Remember that this is just SAMPLE code, it is not meant to be used in production environment and it is worth mentioning again that OpsMgr2007 R2 this is BETA software at the time of writing, therefore this functionality (and its implementation) might change at any time, and the script will break. Also, at present, the MP Catalog web service still returns slightly older MP versions and it is not yet kept in sync and updated with MP Releases, but it will be ready and with complete/updated content by the time R2 gets released.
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Here we go again. Now that the OpsMgr2007 R2 beta is out, with an improved and revamped version of the System Center Cross Platform Extensions, I faced the issue of how to upgrade my test lab.
I have to say that OpsMgr2007 R2 beta release notes explain the known issues, and I had no trouble whatsoever upgrading the windows part. It just took its time (I am running virtual machines in my test lab, that don't have the best performance), but it went smoothly and without a glitch. In a couple of hours I had everything upgraded: databases, RMS, reporting, agents, gateway. All right then. The new purple icons in System Center look cute, and the new UI has some great stuff, such as a long-awaited way to update your management packs directly from the Internet, better display of Overrides (kind of what we used to rely on Override Explorer for)... and A LOT more new stuff that I won't be wasting my Sunday writing about since everybody else has already done it two days ago:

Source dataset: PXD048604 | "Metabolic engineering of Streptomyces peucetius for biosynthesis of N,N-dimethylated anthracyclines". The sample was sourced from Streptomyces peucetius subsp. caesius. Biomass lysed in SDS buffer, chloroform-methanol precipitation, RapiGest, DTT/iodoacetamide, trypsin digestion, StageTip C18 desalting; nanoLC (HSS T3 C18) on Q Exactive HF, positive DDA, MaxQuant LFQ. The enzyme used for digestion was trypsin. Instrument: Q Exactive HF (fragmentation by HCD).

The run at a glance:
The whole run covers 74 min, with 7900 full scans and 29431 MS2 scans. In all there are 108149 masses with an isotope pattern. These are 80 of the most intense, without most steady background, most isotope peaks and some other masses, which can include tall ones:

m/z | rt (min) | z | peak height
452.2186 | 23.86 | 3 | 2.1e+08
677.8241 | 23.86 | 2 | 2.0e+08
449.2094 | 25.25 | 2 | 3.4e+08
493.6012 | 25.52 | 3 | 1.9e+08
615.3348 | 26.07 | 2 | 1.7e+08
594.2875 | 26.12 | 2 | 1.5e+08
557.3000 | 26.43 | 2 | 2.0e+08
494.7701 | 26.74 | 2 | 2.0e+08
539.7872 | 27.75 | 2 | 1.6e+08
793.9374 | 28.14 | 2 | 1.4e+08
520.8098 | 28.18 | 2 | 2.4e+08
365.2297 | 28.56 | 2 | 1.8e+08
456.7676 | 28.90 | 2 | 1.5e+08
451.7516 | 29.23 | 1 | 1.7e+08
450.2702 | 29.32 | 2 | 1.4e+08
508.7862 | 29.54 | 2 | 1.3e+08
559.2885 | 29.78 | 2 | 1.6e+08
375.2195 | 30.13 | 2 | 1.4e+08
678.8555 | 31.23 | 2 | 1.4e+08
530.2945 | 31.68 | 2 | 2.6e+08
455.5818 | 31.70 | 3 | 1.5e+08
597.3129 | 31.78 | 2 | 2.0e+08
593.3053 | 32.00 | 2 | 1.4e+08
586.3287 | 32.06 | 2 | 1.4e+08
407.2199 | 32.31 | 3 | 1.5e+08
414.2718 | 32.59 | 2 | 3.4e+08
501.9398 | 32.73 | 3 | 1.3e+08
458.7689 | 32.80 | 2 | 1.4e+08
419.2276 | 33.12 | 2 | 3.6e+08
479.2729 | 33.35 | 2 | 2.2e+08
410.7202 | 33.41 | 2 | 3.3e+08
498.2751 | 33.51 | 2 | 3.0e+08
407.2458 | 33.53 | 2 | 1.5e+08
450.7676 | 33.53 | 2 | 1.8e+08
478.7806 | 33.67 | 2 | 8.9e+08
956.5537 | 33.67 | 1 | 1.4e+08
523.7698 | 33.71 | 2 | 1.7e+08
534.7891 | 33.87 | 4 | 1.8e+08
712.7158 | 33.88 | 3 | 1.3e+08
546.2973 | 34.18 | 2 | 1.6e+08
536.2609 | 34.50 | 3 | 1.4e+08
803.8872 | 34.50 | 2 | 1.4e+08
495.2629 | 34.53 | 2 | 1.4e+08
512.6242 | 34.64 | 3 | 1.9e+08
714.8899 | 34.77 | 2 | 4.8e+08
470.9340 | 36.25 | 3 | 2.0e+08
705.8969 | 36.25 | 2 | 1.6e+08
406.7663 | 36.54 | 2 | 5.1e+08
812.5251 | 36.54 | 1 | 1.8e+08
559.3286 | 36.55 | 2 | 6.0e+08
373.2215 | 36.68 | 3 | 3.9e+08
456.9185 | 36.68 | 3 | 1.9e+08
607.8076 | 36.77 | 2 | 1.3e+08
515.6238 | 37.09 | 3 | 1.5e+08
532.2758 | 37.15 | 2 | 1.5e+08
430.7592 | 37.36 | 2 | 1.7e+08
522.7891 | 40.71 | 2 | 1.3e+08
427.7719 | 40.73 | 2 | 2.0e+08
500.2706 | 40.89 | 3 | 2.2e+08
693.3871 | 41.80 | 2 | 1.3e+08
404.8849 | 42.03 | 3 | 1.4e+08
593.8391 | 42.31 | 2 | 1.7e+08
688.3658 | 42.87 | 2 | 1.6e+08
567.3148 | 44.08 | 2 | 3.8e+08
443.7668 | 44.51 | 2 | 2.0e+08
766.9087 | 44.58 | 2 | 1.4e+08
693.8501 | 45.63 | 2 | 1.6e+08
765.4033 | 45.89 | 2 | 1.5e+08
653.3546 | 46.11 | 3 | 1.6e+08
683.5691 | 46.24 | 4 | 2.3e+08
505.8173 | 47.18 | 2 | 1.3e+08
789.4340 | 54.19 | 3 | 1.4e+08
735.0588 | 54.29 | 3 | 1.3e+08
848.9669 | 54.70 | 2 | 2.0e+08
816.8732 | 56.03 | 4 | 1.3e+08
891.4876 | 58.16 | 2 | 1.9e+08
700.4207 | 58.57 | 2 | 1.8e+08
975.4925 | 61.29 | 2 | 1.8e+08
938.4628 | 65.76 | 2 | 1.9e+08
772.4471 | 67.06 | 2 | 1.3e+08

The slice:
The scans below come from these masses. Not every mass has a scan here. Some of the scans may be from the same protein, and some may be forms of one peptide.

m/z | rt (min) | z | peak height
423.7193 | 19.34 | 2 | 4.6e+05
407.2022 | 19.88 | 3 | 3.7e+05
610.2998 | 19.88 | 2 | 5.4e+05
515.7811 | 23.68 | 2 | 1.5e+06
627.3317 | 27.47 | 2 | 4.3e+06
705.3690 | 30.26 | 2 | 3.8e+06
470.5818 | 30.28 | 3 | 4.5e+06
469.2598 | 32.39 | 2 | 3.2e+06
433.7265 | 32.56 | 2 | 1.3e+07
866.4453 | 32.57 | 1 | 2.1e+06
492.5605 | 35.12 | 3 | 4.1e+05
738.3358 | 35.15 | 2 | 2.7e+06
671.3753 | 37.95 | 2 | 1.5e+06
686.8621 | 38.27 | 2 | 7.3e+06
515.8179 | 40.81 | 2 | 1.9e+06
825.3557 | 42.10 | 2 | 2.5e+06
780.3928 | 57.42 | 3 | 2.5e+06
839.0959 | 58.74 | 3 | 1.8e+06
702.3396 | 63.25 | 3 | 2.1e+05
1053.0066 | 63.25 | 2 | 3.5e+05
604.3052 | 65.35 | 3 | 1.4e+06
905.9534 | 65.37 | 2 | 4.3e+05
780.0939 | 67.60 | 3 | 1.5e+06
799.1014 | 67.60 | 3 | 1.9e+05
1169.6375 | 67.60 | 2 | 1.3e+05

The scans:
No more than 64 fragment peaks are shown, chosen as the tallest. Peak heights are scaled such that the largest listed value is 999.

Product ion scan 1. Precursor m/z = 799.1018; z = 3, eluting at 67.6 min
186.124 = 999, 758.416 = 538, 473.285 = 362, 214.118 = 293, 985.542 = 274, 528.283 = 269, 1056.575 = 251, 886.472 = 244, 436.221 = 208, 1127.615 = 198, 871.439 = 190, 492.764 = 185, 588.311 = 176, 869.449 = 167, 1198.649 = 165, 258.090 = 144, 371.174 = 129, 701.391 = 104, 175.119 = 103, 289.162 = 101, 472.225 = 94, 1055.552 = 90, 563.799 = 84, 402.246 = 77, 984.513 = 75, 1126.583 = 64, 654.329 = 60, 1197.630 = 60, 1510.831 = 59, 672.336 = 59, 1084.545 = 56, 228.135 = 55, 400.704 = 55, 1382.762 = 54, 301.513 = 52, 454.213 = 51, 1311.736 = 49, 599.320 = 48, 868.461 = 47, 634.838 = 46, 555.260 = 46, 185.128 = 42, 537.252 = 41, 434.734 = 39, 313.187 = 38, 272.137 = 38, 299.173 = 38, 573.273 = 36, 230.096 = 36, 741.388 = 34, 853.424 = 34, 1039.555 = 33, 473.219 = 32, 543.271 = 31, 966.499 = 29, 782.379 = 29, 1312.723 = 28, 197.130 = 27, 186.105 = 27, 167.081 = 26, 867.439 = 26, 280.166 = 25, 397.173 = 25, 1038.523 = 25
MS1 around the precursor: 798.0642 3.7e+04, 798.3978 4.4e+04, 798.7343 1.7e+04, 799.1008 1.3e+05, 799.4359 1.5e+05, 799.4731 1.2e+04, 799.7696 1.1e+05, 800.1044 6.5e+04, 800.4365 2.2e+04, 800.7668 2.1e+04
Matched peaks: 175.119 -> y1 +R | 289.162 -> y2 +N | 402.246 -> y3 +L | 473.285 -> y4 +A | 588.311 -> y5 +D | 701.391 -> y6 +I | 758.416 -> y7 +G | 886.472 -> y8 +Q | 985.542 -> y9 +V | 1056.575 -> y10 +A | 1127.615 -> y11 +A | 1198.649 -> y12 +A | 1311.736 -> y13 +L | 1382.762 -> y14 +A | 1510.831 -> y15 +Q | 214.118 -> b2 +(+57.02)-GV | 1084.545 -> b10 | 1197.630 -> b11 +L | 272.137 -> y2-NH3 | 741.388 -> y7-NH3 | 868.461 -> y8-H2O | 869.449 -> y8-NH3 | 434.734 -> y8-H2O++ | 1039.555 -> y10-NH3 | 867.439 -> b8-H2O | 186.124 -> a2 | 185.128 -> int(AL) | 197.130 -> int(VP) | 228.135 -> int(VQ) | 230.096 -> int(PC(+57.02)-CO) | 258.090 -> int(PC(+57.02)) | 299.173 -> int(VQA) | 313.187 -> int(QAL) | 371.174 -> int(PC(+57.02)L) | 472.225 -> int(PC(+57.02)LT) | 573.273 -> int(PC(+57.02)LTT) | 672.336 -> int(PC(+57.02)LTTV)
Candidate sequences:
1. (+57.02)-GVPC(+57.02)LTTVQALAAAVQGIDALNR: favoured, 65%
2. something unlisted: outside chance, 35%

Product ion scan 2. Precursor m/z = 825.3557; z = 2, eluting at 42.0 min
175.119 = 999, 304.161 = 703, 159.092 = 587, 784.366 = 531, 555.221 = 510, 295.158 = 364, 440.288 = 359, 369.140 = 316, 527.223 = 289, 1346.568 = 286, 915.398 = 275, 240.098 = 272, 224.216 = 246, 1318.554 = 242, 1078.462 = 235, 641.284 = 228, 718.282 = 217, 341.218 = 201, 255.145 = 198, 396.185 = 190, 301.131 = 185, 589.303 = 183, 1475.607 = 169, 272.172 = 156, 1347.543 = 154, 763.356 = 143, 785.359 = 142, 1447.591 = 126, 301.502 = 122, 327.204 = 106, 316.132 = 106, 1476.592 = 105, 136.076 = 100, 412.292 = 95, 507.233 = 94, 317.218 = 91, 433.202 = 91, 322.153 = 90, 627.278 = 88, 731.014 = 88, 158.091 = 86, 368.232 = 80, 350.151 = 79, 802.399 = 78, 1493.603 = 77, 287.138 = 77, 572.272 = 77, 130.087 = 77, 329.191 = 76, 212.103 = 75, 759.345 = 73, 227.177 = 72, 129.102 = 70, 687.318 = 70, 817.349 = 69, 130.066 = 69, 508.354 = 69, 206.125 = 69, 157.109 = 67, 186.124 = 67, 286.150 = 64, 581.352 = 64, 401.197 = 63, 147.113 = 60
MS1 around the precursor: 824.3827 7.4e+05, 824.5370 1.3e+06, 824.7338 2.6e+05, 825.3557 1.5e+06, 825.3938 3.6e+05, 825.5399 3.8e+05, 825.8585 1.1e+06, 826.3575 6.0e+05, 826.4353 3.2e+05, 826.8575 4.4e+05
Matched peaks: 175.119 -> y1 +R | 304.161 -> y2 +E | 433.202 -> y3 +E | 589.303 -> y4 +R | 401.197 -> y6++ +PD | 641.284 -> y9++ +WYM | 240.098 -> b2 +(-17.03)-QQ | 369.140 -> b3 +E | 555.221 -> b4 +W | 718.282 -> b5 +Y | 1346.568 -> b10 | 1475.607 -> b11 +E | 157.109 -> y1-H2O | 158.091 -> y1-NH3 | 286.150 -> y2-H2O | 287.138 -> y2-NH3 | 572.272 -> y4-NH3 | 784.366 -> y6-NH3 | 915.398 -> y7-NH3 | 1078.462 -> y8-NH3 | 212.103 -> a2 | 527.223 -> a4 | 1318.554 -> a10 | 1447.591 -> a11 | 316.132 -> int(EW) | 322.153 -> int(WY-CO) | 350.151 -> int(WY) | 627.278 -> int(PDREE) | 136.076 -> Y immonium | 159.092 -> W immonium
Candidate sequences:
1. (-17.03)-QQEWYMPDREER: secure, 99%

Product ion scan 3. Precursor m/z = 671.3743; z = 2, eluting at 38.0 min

Therefore let's get back to my upgrade, which is a lot more interesting (to me) than the marketing tam-tam :-)
As part of the upgrade to R2, I had to first uninstall the Xplat beta refresh bits, which I had installed, including all Unix Management Packs. Including my CentOS Management Pack I had improvised.
So this is the new start page of the integrated Discovery Wizard:
Looks nice and integrates the functionality of discovering and deploying Windows machines, SNMP Devices, and Unix/Linux machines.
Of course, my CentOS machine would not be discovered, and showed up as an unsupported platform. Of course my old Management Pack I had hacked together in XPlat Beta 1 did not work anymore. Therefore, I figured out I had to see what changes were there, and how to make it work again (of course it IS possible - It is NOT SUPPORTED, but I don't care, as long as it works).
Since the existing agent could not be discovered, the first step I took was logging on the Linux box, un-install the old agent, and install the new one: